The first is the conscious level which is where a person’s thoughts, feelings and actions are made accessible. The second is the preconscious which consists of a person’s mental activities. And finally the unconscious level, in a person’s unconscious there are thoughts and motives which are beyond grasp (Carpenter, 2008). These levels of consciousness are compared to an iceberg. The tip representing the conscious, the area just above water is the preconscious and the large remainder of the iceberg that is under the water is the unconscious (Younger et al. 2010, p. 334). In addition to the levels of consciousness concept “Freud believed that human personality was constructed of three mental structures the id, the ego, and the superego” (Hallahmi-Beit, 2006). The ego relates to “self”, our conscious identity of ourselves as a person and throughout life the ego is in a balancing act with the id and the superego. The two concepts that I believe play a role in my life and have influenced me are Freud’s concept of “levels of consciousness” as well as his concept of “defense mechanisms”.
The concept of the mind’s defense mechanisms is the “ego’s” protective method of distorting reality to reduce a certain stress (Carpenter, 2008). There are a few ways the mind can do this but in my personal experience I repressed a memory for years that could have been damaging to my psyche at the time. When I was seven my grandmother had passed away in my presence, my grandmother had lung cancer and didn’t want to go to the hospital until the last day of her disease. My whole family was at her house and my aunty had called the ambulance for her.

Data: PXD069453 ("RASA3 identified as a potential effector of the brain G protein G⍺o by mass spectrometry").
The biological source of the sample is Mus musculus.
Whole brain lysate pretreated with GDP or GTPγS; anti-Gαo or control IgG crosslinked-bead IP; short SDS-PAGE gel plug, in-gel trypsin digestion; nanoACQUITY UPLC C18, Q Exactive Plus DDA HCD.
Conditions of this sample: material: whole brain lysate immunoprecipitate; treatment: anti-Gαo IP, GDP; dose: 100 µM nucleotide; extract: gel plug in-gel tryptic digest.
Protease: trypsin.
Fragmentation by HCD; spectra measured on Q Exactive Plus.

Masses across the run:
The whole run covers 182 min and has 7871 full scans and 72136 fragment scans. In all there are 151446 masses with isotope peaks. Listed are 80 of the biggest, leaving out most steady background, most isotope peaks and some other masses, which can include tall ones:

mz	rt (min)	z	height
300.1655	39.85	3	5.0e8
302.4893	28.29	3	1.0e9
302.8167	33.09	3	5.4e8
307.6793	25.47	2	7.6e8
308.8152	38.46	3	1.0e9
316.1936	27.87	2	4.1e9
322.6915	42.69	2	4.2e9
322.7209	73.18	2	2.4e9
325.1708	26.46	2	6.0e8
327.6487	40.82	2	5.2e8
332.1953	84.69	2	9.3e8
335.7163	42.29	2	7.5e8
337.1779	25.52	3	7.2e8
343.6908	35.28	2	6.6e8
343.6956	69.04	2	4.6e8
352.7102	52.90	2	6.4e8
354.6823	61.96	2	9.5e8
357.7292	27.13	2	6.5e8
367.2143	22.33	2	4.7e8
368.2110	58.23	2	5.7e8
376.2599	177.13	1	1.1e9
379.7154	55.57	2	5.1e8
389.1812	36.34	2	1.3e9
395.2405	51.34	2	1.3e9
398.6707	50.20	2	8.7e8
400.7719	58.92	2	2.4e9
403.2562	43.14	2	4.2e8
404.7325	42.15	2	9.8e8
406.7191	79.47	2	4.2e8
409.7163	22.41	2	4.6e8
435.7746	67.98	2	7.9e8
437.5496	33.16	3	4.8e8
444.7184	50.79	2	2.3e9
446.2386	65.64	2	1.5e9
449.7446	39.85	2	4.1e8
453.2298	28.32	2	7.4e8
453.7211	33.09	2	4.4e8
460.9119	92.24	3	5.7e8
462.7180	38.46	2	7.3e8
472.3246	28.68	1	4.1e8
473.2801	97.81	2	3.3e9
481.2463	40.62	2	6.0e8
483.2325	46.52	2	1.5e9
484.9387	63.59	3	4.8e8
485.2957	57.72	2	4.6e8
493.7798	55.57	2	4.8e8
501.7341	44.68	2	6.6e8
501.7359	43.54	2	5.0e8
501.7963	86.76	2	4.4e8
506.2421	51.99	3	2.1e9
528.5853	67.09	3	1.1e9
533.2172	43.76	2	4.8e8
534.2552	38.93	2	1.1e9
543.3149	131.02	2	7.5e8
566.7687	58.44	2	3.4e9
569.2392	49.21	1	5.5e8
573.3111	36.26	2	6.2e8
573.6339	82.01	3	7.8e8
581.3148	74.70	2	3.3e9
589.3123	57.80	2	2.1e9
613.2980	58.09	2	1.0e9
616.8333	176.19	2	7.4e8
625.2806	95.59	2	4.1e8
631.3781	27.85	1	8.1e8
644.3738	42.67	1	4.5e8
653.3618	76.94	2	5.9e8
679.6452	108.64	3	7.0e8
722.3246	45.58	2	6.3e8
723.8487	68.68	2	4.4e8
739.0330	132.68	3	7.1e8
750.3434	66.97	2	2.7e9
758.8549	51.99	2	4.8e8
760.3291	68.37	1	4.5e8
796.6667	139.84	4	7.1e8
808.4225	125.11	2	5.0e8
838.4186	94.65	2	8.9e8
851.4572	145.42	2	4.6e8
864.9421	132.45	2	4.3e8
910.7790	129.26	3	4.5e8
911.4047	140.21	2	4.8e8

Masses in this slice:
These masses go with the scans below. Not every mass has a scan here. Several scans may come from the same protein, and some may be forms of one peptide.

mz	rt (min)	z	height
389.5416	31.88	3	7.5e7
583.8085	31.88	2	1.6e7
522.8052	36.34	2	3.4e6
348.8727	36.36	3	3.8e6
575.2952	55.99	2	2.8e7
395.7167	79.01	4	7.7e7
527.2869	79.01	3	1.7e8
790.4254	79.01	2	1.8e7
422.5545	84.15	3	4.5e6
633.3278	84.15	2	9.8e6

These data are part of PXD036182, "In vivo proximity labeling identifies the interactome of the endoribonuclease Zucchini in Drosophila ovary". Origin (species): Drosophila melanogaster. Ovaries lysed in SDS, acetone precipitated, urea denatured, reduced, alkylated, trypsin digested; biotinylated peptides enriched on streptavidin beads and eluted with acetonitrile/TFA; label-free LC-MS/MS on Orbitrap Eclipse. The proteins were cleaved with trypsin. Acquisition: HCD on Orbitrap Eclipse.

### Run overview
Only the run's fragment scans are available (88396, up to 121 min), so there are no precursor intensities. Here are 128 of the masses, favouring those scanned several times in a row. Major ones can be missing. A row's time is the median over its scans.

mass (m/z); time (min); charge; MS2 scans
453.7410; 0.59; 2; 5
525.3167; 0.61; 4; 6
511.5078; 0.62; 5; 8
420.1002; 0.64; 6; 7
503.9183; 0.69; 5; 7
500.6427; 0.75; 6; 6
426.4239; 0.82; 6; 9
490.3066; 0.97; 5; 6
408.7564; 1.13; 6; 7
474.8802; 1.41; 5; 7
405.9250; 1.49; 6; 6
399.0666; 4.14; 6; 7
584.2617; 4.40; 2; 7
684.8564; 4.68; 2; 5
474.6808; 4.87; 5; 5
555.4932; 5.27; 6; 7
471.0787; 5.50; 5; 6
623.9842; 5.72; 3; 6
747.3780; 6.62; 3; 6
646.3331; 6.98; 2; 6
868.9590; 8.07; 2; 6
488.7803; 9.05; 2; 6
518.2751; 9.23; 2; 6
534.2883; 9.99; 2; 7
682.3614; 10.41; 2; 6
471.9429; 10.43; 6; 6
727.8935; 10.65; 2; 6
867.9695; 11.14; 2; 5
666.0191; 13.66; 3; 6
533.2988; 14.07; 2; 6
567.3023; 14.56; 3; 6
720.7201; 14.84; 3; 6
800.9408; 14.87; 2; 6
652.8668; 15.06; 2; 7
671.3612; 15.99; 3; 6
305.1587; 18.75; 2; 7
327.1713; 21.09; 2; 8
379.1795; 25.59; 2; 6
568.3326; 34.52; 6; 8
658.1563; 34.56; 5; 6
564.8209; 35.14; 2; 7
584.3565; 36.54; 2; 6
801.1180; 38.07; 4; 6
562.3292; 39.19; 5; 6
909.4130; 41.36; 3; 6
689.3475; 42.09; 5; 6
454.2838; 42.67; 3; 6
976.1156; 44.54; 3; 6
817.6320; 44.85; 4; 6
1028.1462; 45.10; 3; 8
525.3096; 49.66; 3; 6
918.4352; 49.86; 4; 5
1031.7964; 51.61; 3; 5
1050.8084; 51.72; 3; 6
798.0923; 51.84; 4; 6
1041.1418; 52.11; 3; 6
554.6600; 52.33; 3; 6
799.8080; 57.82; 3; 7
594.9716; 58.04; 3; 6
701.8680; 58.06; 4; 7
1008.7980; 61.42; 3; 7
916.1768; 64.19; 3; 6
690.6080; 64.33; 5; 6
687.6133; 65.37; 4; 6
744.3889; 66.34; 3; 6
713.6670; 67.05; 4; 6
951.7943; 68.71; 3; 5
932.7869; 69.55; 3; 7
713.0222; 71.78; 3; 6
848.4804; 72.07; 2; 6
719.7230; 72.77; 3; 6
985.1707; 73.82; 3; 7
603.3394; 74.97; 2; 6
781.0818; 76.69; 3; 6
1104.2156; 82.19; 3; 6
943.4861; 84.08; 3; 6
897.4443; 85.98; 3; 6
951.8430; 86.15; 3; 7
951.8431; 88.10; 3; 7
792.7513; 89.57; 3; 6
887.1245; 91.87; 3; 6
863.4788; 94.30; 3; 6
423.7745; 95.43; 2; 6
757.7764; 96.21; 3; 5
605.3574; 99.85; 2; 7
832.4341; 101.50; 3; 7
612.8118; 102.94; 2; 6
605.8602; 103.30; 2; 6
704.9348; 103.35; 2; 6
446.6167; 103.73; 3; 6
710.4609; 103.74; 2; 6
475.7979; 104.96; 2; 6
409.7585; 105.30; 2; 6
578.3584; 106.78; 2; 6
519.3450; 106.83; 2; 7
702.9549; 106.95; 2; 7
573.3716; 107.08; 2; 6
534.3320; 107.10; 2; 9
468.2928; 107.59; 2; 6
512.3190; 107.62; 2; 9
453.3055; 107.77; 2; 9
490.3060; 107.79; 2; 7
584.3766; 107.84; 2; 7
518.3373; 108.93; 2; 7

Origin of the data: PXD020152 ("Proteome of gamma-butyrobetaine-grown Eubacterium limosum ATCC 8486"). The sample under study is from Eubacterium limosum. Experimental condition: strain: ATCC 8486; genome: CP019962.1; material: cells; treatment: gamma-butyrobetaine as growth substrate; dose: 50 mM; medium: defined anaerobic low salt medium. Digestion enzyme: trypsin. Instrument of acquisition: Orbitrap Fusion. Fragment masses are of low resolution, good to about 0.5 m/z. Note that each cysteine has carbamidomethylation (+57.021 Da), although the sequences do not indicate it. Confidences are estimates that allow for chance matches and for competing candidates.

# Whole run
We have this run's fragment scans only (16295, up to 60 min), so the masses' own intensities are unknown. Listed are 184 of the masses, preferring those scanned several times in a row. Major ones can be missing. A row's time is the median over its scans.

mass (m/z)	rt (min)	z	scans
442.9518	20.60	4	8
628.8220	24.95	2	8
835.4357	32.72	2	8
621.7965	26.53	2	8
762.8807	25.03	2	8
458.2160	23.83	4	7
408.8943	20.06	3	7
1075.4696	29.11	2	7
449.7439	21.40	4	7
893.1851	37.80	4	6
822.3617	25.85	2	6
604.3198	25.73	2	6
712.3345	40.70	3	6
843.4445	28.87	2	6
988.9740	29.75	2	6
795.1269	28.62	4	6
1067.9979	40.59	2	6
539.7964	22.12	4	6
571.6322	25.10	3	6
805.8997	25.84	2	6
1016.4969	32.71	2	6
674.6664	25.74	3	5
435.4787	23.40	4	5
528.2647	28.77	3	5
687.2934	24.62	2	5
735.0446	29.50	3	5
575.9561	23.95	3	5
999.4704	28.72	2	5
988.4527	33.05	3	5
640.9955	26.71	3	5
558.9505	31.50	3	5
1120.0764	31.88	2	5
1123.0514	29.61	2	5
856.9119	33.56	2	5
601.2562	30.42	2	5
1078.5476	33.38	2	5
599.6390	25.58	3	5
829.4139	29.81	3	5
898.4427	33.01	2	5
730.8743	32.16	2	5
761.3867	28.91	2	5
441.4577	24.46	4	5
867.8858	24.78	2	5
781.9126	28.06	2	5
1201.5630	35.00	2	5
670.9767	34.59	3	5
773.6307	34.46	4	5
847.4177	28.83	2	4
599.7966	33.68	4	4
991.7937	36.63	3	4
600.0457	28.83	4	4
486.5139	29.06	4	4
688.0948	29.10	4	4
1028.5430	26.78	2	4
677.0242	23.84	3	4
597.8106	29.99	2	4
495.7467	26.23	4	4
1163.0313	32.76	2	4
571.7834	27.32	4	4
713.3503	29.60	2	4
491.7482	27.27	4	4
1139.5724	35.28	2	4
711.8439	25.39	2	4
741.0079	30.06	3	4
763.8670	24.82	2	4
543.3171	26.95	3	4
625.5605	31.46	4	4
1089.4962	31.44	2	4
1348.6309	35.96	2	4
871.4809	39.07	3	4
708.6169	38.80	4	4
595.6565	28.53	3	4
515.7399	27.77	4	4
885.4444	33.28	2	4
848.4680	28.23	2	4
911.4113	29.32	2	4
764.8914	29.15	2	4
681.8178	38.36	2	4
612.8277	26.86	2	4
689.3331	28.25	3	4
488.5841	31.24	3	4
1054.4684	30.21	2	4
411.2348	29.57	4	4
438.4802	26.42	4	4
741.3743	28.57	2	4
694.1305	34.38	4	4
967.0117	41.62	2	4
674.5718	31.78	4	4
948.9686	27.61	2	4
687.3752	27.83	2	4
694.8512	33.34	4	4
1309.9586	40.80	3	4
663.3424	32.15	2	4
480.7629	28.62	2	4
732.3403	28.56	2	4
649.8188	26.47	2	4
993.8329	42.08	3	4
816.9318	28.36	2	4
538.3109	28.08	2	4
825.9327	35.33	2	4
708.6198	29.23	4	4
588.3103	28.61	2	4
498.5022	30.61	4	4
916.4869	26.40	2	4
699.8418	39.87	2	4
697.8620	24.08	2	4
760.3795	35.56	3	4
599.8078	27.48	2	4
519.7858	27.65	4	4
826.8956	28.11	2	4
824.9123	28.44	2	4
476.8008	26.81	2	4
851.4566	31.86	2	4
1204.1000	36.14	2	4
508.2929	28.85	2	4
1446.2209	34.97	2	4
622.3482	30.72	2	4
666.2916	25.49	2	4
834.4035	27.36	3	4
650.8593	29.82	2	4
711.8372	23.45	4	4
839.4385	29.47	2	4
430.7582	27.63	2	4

My grandmother asked me to rub her back, while I was doing this she peacefully passed away. At this point I had suppressed my feelings. Being so young no one had explained death to me, so I ended up hiding this memory in my unconscious mind for years. For years I couldn’t remember many of the details even many of the events that occurred just shortly after my grandmother’s death. It wasn’t until years later that one memory at a time would surface into me conscious mind. I believe that if I could recall every detail at the moment when it happened in my life, it could have a devastating impact on my sychological wellbeing. Especially being so young, I think that this defense mechanism was definitely helpful not hindering. The painful memories that came to me years later came to me at a time in my life when I could deal with them in a healthy matter. It wasn’t early adulthood I had a psychologist assessment and was diagnosed with having post traumatic stress from the situation. The concept of the mind using different defense mechanisms is definitely a concept of Freud’s that I believe is true and one that can be utilized in different high stress careers in a positive way.